I loved this book. However I do have to say that it took me a while to get into it. The first two or three chapters have almost no supernatural element at all and I suppose since that's why I had picked up the book I was waiting for that to appear. Once it did however we were off to the races. In the past I've scored books highly because they had a page-turning quality but they haven't always stayed with me once I've finished them. London Falling was not like that. It was page-turning because I really wanted to know what happened but when I found out what happened I was usually more intrigued and more concerned about the characters.

Cornell has said that one of the things he wanted to do was show how real Police officers would handle the supernatural, and what it would be like if they applied the same set of techniques to these other-worldly experiences as they do to every day investigations. I think that's where the book sets itself apart. It's also why I think the first section of the book is what it is - we need to establish what `ordinary' policing is like to some extent.

This book reminded me of a couple of other authors when I was reading it. First Michael Marshall Smith - specifically Only Forward - it has a similar sense of a dream/spirit world that lies alongside the everyday world. Secondly it reminded me of the better Ankh-Morpork set Discworld books. It has that same sense of a city being an intricate working mechanism and of the author being fascinated with how it all fits together. So yes, in the words of the old cliche, London really is a character in this book.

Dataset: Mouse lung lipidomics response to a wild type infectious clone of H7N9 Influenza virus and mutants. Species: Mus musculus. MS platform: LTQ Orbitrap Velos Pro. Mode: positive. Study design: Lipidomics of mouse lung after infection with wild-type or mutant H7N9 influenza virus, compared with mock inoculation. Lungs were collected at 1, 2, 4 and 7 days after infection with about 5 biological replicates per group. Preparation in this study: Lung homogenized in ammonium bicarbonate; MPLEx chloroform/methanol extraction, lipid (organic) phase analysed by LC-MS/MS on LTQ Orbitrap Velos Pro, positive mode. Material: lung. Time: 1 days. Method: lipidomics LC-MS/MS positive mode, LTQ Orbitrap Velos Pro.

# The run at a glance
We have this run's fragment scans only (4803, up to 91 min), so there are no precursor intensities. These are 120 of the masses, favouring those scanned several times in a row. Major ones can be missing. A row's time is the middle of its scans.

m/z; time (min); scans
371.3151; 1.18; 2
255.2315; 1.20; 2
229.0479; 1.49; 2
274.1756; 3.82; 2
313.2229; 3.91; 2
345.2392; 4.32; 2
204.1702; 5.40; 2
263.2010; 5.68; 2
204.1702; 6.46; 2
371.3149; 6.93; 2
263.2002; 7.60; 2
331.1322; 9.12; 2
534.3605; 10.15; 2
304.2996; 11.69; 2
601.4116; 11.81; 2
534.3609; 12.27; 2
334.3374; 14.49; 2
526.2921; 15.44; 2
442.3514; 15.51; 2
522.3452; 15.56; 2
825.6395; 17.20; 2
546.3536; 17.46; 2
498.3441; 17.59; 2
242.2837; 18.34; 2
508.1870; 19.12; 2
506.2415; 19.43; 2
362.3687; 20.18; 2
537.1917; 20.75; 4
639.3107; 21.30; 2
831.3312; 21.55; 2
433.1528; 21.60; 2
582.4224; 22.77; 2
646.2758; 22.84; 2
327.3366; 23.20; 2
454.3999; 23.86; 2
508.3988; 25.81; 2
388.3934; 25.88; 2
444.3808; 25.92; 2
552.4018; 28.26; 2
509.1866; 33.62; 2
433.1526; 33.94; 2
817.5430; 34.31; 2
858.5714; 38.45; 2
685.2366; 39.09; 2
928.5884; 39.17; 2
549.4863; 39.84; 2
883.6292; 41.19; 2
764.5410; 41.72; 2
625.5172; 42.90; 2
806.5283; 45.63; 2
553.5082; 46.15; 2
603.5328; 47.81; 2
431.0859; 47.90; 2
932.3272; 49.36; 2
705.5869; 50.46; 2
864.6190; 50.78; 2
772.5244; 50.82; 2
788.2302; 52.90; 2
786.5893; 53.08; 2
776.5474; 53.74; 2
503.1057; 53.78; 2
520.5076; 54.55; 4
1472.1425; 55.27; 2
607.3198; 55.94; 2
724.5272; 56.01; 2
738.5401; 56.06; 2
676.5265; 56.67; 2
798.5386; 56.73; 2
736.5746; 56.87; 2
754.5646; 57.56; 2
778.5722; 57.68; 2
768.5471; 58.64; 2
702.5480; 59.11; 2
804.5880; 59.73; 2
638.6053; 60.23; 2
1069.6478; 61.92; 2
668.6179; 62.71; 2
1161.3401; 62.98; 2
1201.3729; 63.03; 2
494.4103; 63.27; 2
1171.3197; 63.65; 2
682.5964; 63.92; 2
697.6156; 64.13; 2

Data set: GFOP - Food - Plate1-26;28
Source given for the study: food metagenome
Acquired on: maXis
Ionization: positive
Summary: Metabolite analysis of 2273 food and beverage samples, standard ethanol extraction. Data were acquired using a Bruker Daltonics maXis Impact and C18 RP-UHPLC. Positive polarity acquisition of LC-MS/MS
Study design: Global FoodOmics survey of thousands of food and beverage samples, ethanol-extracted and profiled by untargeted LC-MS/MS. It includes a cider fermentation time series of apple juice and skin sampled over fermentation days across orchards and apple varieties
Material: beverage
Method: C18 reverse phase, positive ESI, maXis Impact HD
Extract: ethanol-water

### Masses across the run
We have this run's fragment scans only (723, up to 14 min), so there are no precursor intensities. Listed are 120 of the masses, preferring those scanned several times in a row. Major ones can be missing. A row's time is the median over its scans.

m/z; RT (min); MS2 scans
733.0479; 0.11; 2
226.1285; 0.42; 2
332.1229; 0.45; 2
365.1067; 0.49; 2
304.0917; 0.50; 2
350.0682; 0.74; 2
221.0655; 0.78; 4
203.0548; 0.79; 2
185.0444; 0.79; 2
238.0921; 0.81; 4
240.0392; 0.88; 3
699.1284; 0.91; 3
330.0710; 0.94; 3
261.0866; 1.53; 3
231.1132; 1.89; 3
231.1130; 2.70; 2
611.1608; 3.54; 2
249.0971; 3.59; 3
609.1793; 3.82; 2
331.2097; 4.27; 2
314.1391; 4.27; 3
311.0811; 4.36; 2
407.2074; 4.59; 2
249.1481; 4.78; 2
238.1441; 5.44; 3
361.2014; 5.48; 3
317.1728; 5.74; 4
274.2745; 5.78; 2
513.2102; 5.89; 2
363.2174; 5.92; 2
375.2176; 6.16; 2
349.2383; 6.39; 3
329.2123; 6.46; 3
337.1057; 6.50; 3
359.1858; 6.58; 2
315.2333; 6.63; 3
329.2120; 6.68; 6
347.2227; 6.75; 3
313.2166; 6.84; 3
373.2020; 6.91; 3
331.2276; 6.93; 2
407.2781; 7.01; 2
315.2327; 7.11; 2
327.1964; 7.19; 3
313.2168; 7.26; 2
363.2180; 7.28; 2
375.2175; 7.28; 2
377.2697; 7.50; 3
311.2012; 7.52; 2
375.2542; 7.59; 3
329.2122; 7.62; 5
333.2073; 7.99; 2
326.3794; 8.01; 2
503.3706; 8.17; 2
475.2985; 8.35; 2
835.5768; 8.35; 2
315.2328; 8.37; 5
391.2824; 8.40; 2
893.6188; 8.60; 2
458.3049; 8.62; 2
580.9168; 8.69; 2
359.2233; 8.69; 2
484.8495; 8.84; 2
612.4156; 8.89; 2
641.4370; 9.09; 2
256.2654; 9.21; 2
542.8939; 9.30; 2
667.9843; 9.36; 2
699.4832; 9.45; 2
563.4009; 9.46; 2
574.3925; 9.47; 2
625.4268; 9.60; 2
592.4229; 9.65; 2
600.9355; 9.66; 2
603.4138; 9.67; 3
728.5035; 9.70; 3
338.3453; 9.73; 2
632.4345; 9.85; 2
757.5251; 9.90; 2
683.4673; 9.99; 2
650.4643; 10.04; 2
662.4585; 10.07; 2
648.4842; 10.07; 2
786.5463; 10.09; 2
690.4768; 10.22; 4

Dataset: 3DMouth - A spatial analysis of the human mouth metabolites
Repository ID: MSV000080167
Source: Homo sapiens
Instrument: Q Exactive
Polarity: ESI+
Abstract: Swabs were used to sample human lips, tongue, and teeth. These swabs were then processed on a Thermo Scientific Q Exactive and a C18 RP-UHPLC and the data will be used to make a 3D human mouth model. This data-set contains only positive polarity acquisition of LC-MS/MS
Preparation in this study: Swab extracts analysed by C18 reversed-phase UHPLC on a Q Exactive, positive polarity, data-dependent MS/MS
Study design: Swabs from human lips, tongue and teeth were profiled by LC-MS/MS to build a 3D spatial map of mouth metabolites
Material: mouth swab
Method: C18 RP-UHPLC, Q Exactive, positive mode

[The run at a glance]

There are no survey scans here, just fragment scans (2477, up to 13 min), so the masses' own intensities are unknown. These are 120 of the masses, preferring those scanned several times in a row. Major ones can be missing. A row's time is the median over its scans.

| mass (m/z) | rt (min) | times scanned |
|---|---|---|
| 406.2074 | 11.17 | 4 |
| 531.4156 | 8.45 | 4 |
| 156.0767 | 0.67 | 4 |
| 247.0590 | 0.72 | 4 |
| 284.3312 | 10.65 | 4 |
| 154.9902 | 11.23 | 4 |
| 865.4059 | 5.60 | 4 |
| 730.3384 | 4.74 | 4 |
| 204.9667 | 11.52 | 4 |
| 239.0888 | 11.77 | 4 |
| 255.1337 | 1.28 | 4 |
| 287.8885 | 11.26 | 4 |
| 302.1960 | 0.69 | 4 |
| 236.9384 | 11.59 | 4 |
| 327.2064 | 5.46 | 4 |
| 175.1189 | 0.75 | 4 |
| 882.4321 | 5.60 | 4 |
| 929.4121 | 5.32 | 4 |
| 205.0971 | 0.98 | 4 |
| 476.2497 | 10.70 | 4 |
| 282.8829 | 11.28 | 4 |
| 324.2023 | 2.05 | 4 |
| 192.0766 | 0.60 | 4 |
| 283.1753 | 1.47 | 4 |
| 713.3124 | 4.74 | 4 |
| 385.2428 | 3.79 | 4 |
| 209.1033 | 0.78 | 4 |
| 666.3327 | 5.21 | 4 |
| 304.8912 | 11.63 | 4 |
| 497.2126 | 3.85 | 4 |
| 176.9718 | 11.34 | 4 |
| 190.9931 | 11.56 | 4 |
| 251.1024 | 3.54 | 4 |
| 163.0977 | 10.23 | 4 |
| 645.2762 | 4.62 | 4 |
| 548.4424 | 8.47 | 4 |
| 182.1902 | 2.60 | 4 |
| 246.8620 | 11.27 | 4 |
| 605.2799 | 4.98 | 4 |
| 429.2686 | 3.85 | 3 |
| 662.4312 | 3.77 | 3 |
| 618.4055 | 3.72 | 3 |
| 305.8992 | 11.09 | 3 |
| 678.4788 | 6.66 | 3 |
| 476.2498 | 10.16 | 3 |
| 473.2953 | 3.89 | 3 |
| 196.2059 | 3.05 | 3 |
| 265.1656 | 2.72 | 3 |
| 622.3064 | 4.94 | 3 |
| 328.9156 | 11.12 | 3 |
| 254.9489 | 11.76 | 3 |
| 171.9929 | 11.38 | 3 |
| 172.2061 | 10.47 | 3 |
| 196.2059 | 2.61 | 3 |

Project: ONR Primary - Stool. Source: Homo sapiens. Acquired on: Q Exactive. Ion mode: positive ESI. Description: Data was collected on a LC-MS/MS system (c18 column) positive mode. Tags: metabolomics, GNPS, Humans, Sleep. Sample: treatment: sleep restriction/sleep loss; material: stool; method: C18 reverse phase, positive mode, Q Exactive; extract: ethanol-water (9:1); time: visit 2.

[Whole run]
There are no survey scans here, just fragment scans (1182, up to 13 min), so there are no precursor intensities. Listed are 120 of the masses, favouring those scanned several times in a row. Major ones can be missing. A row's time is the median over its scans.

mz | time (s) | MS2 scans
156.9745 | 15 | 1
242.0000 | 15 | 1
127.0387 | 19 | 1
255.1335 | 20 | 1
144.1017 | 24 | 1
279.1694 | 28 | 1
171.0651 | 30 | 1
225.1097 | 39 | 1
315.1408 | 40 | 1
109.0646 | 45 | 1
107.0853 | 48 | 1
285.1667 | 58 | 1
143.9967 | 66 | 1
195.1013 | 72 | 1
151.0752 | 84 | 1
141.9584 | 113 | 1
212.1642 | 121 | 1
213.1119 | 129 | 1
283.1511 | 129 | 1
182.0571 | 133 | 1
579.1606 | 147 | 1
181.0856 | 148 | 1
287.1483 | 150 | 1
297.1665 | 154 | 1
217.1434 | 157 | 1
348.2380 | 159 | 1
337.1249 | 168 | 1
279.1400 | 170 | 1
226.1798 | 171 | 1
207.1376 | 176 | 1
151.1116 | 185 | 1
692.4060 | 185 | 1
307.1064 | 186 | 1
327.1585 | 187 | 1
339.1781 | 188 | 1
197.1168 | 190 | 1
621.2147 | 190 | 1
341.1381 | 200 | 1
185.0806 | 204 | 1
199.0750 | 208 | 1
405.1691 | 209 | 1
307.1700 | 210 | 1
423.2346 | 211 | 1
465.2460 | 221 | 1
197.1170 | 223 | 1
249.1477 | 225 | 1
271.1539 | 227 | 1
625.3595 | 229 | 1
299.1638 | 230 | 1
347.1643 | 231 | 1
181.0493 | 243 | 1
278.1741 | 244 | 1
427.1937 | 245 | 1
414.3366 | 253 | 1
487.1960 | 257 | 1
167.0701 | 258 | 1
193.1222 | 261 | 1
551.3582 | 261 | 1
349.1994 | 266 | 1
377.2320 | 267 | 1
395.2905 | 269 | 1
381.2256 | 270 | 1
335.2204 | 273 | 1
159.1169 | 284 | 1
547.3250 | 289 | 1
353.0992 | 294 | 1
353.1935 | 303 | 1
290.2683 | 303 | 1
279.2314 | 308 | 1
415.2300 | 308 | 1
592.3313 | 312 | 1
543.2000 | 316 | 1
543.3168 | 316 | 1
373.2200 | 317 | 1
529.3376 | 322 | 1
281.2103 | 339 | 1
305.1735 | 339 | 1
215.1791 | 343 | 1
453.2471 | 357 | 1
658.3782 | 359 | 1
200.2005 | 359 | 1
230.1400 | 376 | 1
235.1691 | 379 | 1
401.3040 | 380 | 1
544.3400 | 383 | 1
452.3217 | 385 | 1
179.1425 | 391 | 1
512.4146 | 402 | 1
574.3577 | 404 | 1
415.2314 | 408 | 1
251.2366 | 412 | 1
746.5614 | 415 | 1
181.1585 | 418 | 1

Having said that, this book reminded me of those others but is totally unlike them in style or tone. It is its own book and that's to its credit. It is a fairly intense book and the crimes committed are pretty gruesome stuff. But then it's definitely no worse than some of your serial killer thrillers. There is a thread of wry dark humour but it's not a light read, it is a rewarding one though.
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on 16 January 2014
Rob Toshack is a crime lord that has somehow come to run pretty much all the crime in London. DI Quill heads the operation to bring Toshack to justice & there are two undercover cops in the organisation helping to do so. When Toshack is caught however things take a strange turn and Quill, the two undercover cops and an analyst are drawn into a supernatural world. Originally a TV script (and now optioned for TV) there are a few issues with the book that may put off other readers. The characters are a bit stock at the beginning for example and would be better differentiated on screen I guess, with visual clues. There is also some exposition provided in flashback that could be seen as being a bit clumsy. The writing, the story and the second half of the book are more than good enough for me to forgive this. The hints and glimpses of the world underneath (or above?) London are great and the plot, once it kicks in, cracks along at a good pace with our four protagonists growing as we understand more as we flit from one to another POV. There were points where the book gave me a visceral emotional reaction including a shiver up the spine and a solid "woah" from one reveal. To me that's a sign of a good book. There is some clever stuff in here and it gets the balance right between revealing enough to get a handle on what's going on whilst concealing enough to keep you intrigued and wanting to follow on. Good job really as there is a sequel due in May this year. I for one am eagerly awaiting it.